Nord Stream 2 will have to yield half the pipe

The remaining 50% will have to be provided to third parties capable of providing the pipeline with alternative raw materials. True, Russia does not have competitors for deliveries to SP-2. This route was planned in advance for the export of “blue fuel” exclusively from Russian fields.

Nevertheless, a number of European experts predict a serious intra-European conflict over the prospects for the Russian gas pipeline.

Germany, Russia’s main ally in the construction of the new Nord Stream-2 gas export pipeline (SP-2), split into two opposition factions. The federal government is convinced of the need to complete a project that will strengthen the energy security of all European countries, and the German Federal Grid Agency, relying on the antitrust laws of the EU’s Third Energy Package, claims that Russia will only be able to fill a new pipe that is wholly owned by Gazprom .

From a technical point of view, only a few months are left to complete the construction of the SP-2 marine branch. The Akademik Chersky pipe-laying vessel, the only Russian vessel capable of reaching the underwater part of the pipeline to its destination, after several months of wandering through foreign waters, entered the Baltic Sea, where it is expected to be able to begin its direct operations from day to day.

However, the process of completing the construction of SP-2 continues to slow down. On the one hand, loud political statements by opponents of the project do not cease. So, the famous Polish politician Kamil Zayonchkovsky said that the completion of the construction of Nord Stream 2 would mean, no less, undermining the EU in coordinating a common point of view in the energy aspect, which would confirm the fragility of the European Union’s internal policy. At the same time, the German Federal Grid Agency relies solely on legal norms: it intends to prohibit Gazprom from completely filling the new pipeline complex.

Based on the legislative articles of the Third EU Energy Package and the requirements of the updated EU gas directive, the German regulator allows the Russian monopoly to use only 50% of the pipeline’s capacity. The rest will have to be given to third-party suppliers of “blue fuel” not involved in the construction of a new pipeline route. An appropriate formal decision should be made as soon as possible. And even the official position of the German government, openly supporting the project, is unlikely to “convince” the energy regulator.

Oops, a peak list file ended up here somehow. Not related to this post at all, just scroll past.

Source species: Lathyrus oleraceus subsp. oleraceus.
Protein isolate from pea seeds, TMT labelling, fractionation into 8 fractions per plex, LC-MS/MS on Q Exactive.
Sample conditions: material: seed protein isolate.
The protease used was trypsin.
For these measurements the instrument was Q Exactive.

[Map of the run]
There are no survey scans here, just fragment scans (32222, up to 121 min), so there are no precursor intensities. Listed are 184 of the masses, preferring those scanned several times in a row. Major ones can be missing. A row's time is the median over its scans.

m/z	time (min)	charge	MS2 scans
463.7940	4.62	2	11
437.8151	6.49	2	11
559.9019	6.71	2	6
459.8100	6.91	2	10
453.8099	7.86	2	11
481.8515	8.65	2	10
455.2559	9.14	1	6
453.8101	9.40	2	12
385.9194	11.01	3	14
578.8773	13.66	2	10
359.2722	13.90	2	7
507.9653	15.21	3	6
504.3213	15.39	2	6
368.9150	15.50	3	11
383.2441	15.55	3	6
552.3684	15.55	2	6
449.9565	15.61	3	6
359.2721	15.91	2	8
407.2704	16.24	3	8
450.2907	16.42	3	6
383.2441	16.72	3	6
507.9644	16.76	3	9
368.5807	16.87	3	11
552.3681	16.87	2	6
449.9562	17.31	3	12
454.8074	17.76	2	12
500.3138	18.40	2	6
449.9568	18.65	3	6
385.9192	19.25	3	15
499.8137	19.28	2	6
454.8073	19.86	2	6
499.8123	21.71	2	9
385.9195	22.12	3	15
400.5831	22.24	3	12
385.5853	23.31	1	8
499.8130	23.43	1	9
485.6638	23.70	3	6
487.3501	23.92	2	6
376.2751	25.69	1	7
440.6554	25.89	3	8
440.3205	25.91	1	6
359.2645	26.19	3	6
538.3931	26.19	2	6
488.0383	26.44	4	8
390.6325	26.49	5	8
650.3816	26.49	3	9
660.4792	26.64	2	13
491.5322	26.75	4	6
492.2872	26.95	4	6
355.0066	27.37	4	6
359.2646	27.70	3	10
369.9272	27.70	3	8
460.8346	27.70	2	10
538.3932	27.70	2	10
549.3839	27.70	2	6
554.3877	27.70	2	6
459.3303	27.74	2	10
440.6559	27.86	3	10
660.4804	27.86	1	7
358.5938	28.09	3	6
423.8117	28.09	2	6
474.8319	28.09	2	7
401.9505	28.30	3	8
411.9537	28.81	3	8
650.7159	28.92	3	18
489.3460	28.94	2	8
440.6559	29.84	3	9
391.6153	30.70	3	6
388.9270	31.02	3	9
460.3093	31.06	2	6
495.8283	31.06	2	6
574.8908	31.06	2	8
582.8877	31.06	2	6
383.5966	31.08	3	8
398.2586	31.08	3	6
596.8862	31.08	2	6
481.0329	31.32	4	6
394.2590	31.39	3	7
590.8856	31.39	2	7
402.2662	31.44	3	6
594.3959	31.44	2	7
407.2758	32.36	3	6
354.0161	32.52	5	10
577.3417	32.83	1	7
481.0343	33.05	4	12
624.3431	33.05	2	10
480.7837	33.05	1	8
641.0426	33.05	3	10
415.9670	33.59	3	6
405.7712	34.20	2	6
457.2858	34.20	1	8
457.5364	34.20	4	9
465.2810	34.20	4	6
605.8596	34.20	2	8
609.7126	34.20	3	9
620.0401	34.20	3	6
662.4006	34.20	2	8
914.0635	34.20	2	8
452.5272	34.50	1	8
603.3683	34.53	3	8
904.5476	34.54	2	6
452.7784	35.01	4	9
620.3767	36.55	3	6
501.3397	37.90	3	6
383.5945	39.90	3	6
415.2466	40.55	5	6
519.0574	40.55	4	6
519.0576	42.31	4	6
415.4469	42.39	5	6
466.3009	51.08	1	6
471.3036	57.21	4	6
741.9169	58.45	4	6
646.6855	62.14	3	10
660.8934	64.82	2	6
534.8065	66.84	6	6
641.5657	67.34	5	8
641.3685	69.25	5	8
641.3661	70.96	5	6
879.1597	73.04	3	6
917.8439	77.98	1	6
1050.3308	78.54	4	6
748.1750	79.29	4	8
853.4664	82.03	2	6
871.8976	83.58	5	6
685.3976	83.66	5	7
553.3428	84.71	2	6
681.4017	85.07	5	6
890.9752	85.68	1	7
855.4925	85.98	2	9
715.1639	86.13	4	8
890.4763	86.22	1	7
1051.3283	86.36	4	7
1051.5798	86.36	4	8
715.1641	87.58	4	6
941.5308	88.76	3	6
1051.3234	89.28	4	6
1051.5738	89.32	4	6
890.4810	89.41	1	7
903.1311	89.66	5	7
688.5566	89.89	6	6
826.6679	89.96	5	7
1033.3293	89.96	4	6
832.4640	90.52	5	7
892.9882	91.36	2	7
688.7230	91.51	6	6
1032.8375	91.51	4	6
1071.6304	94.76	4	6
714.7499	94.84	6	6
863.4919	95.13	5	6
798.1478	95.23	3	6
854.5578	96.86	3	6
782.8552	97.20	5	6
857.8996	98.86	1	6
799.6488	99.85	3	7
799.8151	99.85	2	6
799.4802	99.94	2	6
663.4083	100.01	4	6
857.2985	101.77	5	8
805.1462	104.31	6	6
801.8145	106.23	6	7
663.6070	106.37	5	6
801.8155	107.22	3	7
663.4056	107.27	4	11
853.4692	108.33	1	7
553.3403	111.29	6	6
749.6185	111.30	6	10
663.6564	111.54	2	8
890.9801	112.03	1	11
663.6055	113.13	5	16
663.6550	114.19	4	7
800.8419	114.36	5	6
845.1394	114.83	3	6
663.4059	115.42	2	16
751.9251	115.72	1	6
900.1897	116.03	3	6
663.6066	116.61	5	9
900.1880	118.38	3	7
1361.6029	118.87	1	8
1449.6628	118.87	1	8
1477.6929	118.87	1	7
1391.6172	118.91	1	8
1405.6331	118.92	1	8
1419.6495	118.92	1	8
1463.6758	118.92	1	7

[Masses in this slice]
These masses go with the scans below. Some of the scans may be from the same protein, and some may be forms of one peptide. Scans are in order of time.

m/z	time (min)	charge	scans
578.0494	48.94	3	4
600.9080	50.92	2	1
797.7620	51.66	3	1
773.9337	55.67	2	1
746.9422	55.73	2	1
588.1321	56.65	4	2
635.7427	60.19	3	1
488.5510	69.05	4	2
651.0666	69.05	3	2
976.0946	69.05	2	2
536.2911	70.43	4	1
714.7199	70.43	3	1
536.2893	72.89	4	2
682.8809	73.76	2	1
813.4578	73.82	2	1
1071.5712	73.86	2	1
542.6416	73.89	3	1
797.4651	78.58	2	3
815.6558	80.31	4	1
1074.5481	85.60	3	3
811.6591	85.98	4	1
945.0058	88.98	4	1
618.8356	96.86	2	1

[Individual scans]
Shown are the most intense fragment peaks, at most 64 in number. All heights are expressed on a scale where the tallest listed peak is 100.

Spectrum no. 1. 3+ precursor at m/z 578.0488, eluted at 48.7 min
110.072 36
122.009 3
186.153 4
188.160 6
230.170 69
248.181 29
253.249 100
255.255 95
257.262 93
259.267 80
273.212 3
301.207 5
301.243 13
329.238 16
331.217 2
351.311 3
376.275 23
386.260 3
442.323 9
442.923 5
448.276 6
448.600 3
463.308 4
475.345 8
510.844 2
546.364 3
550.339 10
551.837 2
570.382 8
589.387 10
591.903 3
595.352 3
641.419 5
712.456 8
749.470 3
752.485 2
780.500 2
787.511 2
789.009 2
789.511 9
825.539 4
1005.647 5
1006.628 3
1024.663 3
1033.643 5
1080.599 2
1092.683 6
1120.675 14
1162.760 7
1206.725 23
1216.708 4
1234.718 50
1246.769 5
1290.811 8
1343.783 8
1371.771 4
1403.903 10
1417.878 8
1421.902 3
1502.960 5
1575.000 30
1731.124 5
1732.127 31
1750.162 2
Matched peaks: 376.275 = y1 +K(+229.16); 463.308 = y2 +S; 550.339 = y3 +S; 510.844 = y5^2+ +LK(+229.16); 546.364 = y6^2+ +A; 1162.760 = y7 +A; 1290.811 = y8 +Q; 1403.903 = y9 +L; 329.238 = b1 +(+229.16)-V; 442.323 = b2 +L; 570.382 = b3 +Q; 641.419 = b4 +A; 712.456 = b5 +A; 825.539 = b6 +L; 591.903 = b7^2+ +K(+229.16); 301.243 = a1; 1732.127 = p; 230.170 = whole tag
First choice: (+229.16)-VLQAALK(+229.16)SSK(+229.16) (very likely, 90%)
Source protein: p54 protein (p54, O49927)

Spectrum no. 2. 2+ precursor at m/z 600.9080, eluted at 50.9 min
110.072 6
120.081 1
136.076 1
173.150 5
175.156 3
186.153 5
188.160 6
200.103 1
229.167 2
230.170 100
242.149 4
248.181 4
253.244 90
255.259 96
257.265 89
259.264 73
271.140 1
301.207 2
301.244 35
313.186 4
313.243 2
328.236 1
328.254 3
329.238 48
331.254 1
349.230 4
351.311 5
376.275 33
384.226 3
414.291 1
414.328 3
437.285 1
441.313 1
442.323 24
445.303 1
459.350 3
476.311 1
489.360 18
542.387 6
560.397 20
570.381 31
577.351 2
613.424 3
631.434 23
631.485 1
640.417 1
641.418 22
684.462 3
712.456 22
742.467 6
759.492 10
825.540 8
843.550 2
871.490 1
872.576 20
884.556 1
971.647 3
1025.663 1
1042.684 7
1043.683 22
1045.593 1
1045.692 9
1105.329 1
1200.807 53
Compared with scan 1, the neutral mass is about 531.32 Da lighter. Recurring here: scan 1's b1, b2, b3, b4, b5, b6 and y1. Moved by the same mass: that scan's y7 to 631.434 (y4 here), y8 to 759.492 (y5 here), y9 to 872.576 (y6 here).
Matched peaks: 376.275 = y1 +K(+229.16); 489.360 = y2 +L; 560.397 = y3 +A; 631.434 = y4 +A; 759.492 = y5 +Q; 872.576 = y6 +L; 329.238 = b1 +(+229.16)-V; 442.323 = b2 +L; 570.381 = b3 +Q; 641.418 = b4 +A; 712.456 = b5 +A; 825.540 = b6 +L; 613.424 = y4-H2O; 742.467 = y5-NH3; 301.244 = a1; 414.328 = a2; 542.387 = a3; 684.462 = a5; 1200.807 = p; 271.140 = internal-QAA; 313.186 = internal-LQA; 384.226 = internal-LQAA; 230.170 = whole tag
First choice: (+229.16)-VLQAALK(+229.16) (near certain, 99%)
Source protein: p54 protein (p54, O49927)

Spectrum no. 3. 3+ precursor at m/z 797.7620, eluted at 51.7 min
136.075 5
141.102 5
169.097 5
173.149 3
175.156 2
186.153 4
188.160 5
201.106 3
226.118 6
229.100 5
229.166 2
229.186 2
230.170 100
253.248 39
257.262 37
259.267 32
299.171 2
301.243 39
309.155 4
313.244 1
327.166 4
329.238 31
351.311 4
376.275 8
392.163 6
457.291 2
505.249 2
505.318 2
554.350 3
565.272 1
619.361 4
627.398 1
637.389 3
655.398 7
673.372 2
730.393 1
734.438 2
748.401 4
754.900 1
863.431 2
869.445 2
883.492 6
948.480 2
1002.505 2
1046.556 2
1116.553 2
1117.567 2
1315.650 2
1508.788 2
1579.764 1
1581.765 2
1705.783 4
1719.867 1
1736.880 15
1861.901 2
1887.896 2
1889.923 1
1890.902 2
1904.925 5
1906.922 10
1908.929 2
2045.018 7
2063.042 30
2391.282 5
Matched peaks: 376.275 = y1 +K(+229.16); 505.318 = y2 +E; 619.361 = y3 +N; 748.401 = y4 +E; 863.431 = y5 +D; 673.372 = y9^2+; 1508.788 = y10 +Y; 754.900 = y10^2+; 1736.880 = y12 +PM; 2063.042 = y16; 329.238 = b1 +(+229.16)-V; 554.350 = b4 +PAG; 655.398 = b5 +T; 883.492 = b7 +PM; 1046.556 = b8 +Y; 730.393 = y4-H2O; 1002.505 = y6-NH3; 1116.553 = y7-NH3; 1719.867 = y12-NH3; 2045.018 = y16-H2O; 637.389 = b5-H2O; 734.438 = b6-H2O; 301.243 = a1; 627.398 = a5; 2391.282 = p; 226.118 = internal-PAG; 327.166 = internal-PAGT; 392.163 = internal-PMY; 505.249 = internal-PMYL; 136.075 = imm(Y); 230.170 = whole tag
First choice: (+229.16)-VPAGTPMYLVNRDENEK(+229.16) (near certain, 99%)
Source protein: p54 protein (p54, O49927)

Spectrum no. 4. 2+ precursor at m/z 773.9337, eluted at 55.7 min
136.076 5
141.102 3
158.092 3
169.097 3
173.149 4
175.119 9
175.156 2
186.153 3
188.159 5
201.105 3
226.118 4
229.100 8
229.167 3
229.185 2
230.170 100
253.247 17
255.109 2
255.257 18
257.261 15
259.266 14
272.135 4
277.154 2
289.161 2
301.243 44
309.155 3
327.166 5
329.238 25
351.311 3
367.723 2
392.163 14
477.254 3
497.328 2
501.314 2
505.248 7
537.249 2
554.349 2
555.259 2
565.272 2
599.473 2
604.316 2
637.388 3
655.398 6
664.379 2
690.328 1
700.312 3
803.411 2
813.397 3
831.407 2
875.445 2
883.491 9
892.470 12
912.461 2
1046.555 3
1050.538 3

“The German government is well aware that cooperation with Russia in the field of energy supplies is one of the future advantages of the economies of both countries. Therefore, a refusal or an obstacle to the completion of the construction of SP-2 will clearly not be in the hands of Berlin: a number of German companies have invested large amounts in this project, which they intend to increase in the future, ”says Alexey Grivach, deputy director of the National Energy Security Fund. – Regulation of the use of SP-2, after the completion of its construction, will most likely be challenged and corrected more than once.

Germany cannot free the project from the sanctions of the Third Energy Package. A tug of war is currently underway. Half of the project was funded by foreign, including German, companies. It is impossible to stop the construction of the gas pipeline, but its future operation, apparently, will be slowed down. ”

“Nord Stream – 2” is sure to be completed. The question remains how it will be used in the future. Most likely, the vacated 50% of the pipeline capacity will have to hold auctions, where any supplier of “blue fuel” will be able to declare their own fuel volumes. Although such guaranteed supplies can be provided only by Gazprom. For this, it will be necessary to form a new company – an operator supplying Russian gas to Europe. This will be the most inconvenient option for Russia, but such a scenario will allow our country to get rid of prosecution in European courts and maintain an advantage in the energy market of the Old World, ”said Sergei Pravosudov, director of the National Energy Institute.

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